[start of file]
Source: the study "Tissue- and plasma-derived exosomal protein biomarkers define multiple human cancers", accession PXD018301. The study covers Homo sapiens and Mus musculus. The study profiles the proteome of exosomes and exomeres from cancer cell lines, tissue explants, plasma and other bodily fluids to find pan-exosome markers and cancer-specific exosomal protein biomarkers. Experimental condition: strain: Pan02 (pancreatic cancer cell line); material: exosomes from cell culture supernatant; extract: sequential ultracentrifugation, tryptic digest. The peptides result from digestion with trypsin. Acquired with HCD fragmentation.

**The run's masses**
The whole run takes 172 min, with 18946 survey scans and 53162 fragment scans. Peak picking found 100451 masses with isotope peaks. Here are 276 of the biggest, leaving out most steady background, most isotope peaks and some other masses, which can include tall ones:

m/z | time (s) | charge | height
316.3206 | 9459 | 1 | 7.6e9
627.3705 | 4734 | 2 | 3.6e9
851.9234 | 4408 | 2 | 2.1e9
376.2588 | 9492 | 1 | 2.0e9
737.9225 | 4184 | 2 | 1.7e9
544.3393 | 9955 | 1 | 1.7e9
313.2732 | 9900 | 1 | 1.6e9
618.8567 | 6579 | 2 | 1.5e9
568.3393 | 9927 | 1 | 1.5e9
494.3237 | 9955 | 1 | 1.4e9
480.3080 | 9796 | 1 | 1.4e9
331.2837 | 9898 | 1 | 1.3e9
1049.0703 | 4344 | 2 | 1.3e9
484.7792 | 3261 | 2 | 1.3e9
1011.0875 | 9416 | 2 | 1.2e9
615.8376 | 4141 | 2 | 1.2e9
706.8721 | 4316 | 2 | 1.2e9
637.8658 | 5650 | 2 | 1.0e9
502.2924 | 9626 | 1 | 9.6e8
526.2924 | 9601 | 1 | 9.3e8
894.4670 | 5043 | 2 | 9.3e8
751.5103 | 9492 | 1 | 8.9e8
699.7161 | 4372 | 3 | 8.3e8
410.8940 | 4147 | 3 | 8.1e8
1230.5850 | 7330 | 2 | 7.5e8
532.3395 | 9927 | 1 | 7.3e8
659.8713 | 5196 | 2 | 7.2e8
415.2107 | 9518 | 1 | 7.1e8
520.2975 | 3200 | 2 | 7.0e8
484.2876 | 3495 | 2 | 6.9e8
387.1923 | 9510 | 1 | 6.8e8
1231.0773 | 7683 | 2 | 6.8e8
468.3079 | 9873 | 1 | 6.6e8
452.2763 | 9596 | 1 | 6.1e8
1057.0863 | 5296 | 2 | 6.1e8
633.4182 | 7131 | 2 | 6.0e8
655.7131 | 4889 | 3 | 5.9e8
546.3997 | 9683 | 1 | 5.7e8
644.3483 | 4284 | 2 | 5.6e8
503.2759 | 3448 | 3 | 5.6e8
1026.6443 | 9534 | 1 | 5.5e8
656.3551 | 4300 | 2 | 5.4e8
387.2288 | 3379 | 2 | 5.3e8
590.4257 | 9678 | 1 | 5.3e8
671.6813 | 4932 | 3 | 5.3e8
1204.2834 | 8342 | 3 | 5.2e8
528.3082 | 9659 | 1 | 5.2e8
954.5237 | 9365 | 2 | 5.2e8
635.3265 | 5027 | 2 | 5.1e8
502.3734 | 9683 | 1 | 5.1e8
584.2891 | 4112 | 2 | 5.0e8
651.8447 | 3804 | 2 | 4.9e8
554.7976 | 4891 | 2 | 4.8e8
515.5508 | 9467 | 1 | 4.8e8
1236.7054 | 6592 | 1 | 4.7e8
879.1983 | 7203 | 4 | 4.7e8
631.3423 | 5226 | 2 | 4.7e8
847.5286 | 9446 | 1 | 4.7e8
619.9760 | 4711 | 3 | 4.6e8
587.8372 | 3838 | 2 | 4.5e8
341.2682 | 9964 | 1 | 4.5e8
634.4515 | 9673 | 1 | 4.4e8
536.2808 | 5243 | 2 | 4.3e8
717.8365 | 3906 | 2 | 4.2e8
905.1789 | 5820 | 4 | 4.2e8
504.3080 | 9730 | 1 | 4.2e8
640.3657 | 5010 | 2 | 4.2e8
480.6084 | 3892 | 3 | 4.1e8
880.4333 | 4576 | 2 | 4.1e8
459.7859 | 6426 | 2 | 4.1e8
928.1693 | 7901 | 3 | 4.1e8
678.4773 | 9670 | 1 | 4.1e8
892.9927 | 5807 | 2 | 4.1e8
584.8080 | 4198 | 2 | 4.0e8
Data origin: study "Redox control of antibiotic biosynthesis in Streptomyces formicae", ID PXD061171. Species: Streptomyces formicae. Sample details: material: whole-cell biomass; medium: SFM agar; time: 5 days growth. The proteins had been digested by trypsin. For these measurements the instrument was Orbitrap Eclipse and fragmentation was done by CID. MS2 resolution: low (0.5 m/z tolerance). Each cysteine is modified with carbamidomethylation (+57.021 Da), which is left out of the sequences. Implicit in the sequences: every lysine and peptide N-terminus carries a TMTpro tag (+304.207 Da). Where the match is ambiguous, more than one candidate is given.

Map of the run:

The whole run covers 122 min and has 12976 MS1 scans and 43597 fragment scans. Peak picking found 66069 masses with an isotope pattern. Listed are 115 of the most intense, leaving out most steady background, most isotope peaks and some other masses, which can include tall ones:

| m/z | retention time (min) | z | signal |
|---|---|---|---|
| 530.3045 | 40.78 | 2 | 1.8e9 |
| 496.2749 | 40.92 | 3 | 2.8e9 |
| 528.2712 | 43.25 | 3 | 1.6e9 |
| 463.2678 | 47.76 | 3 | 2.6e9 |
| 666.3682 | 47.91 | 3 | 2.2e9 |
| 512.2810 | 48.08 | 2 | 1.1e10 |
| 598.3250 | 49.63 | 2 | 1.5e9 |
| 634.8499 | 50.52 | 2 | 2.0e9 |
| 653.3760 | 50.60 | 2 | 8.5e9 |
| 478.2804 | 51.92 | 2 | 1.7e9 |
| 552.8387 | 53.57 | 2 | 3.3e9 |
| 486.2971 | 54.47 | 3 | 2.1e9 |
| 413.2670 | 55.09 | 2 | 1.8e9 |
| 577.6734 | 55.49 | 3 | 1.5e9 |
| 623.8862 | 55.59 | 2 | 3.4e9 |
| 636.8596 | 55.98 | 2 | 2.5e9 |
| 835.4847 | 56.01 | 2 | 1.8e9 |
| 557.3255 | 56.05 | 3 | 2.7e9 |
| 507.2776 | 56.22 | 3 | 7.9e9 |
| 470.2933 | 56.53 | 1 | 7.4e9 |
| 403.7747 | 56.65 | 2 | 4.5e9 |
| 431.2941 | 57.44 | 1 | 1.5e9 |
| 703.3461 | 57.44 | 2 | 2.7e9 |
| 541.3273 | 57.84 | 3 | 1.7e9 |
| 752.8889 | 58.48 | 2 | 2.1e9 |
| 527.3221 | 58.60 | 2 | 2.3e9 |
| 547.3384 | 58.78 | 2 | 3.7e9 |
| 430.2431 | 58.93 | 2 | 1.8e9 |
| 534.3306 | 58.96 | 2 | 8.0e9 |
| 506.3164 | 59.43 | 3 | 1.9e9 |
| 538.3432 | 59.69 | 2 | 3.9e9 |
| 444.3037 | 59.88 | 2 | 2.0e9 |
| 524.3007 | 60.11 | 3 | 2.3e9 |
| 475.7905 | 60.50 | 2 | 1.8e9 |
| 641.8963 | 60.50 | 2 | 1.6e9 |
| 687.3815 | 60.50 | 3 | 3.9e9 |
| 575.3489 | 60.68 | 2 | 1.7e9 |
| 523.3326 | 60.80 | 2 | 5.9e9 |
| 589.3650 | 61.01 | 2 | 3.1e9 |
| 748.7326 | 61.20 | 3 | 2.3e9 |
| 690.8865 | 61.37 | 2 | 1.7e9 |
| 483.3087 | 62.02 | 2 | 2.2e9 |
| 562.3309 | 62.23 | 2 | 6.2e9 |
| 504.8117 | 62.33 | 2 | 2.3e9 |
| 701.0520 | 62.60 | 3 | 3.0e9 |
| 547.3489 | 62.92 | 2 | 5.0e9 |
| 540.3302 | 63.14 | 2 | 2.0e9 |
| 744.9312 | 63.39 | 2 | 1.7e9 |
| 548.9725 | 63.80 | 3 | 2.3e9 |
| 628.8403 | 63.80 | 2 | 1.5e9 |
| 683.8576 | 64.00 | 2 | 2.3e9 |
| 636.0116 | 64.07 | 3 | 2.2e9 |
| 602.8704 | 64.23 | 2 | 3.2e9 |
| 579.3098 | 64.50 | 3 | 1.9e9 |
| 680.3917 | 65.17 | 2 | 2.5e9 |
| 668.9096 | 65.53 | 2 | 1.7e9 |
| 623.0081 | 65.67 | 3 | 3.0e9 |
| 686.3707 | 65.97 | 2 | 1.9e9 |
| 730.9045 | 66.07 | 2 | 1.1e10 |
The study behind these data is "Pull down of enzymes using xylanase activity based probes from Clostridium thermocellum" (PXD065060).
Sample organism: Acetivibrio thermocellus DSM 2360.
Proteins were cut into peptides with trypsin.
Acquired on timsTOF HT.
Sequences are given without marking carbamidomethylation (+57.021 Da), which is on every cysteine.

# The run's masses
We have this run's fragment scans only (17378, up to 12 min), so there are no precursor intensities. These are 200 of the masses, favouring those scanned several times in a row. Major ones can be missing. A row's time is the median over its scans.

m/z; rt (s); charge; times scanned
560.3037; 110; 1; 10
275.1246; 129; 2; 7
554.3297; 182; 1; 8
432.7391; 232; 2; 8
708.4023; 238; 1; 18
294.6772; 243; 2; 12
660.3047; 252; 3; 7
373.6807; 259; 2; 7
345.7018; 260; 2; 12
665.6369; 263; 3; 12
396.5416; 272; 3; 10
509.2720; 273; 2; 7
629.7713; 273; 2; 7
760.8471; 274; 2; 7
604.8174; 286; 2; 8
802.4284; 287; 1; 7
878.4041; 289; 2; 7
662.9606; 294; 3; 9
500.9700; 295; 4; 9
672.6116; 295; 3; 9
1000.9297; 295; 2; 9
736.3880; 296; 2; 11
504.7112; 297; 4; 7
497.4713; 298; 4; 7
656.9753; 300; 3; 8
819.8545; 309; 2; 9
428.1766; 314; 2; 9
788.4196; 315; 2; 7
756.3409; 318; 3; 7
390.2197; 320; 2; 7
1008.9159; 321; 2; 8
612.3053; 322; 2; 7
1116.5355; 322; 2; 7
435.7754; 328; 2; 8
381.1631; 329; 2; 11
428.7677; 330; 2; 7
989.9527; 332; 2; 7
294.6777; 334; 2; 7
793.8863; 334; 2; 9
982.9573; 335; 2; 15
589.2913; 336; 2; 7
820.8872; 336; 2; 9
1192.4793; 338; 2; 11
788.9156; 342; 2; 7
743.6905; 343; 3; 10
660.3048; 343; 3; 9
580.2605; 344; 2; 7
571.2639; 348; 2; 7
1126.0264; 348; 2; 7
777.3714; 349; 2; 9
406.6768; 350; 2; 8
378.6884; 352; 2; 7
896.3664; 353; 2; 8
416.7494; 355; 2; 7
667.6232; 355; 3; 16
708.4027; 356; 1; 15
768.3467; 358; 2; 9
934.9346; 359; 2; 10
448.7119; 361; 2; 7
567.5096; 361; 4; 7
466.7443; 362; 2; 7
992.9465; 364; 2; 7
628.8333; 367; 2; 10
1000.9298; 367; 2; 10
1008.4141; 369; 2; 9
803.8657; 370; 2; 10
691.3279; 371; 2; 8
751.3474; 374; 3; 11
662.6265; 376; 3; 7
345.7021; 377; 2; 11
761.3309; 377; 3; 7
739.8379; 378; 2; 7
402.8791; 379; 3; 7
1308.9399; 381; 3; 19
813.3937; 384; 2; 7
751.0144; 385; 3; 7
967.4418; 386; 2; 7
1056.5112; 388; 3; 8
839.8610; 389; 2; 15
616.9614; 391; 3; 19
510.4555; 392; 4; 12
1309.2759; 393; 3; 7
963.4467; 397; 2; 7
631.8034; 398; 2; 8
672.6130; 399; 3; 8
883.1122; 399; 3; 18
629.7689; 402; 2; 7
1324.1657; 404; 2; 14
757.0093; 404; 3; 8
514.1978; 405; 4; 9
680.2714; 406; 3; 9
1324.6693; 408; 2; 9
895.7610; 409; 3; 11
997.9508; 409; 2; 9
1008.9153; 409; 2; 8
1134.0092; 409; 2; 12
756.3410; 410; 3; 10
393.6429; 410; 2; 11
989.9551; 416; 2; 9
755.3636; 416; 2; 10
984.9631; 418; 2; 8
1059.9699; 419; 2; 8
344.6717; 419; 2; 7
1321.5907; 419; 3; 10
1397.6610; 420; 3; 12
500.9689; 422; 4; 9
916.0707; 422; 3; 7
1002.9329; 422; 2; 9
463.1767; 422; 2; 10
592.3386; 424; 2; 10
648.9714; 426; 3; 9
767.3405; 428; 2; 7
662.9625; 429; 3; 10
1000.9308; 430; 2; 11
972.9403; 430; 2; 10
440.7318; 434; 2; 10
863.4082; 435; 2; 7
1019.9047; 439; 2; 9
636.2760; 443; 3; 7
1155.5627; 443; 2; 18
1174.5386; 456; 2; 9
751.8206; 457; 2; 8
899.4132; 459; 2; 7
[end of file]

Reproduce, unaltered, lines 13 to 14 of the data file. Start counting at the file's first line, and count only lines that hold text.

568.3393 | 9927 | 1 | 1.5e9
494.3237 | 9955 | 1 | 1.4e9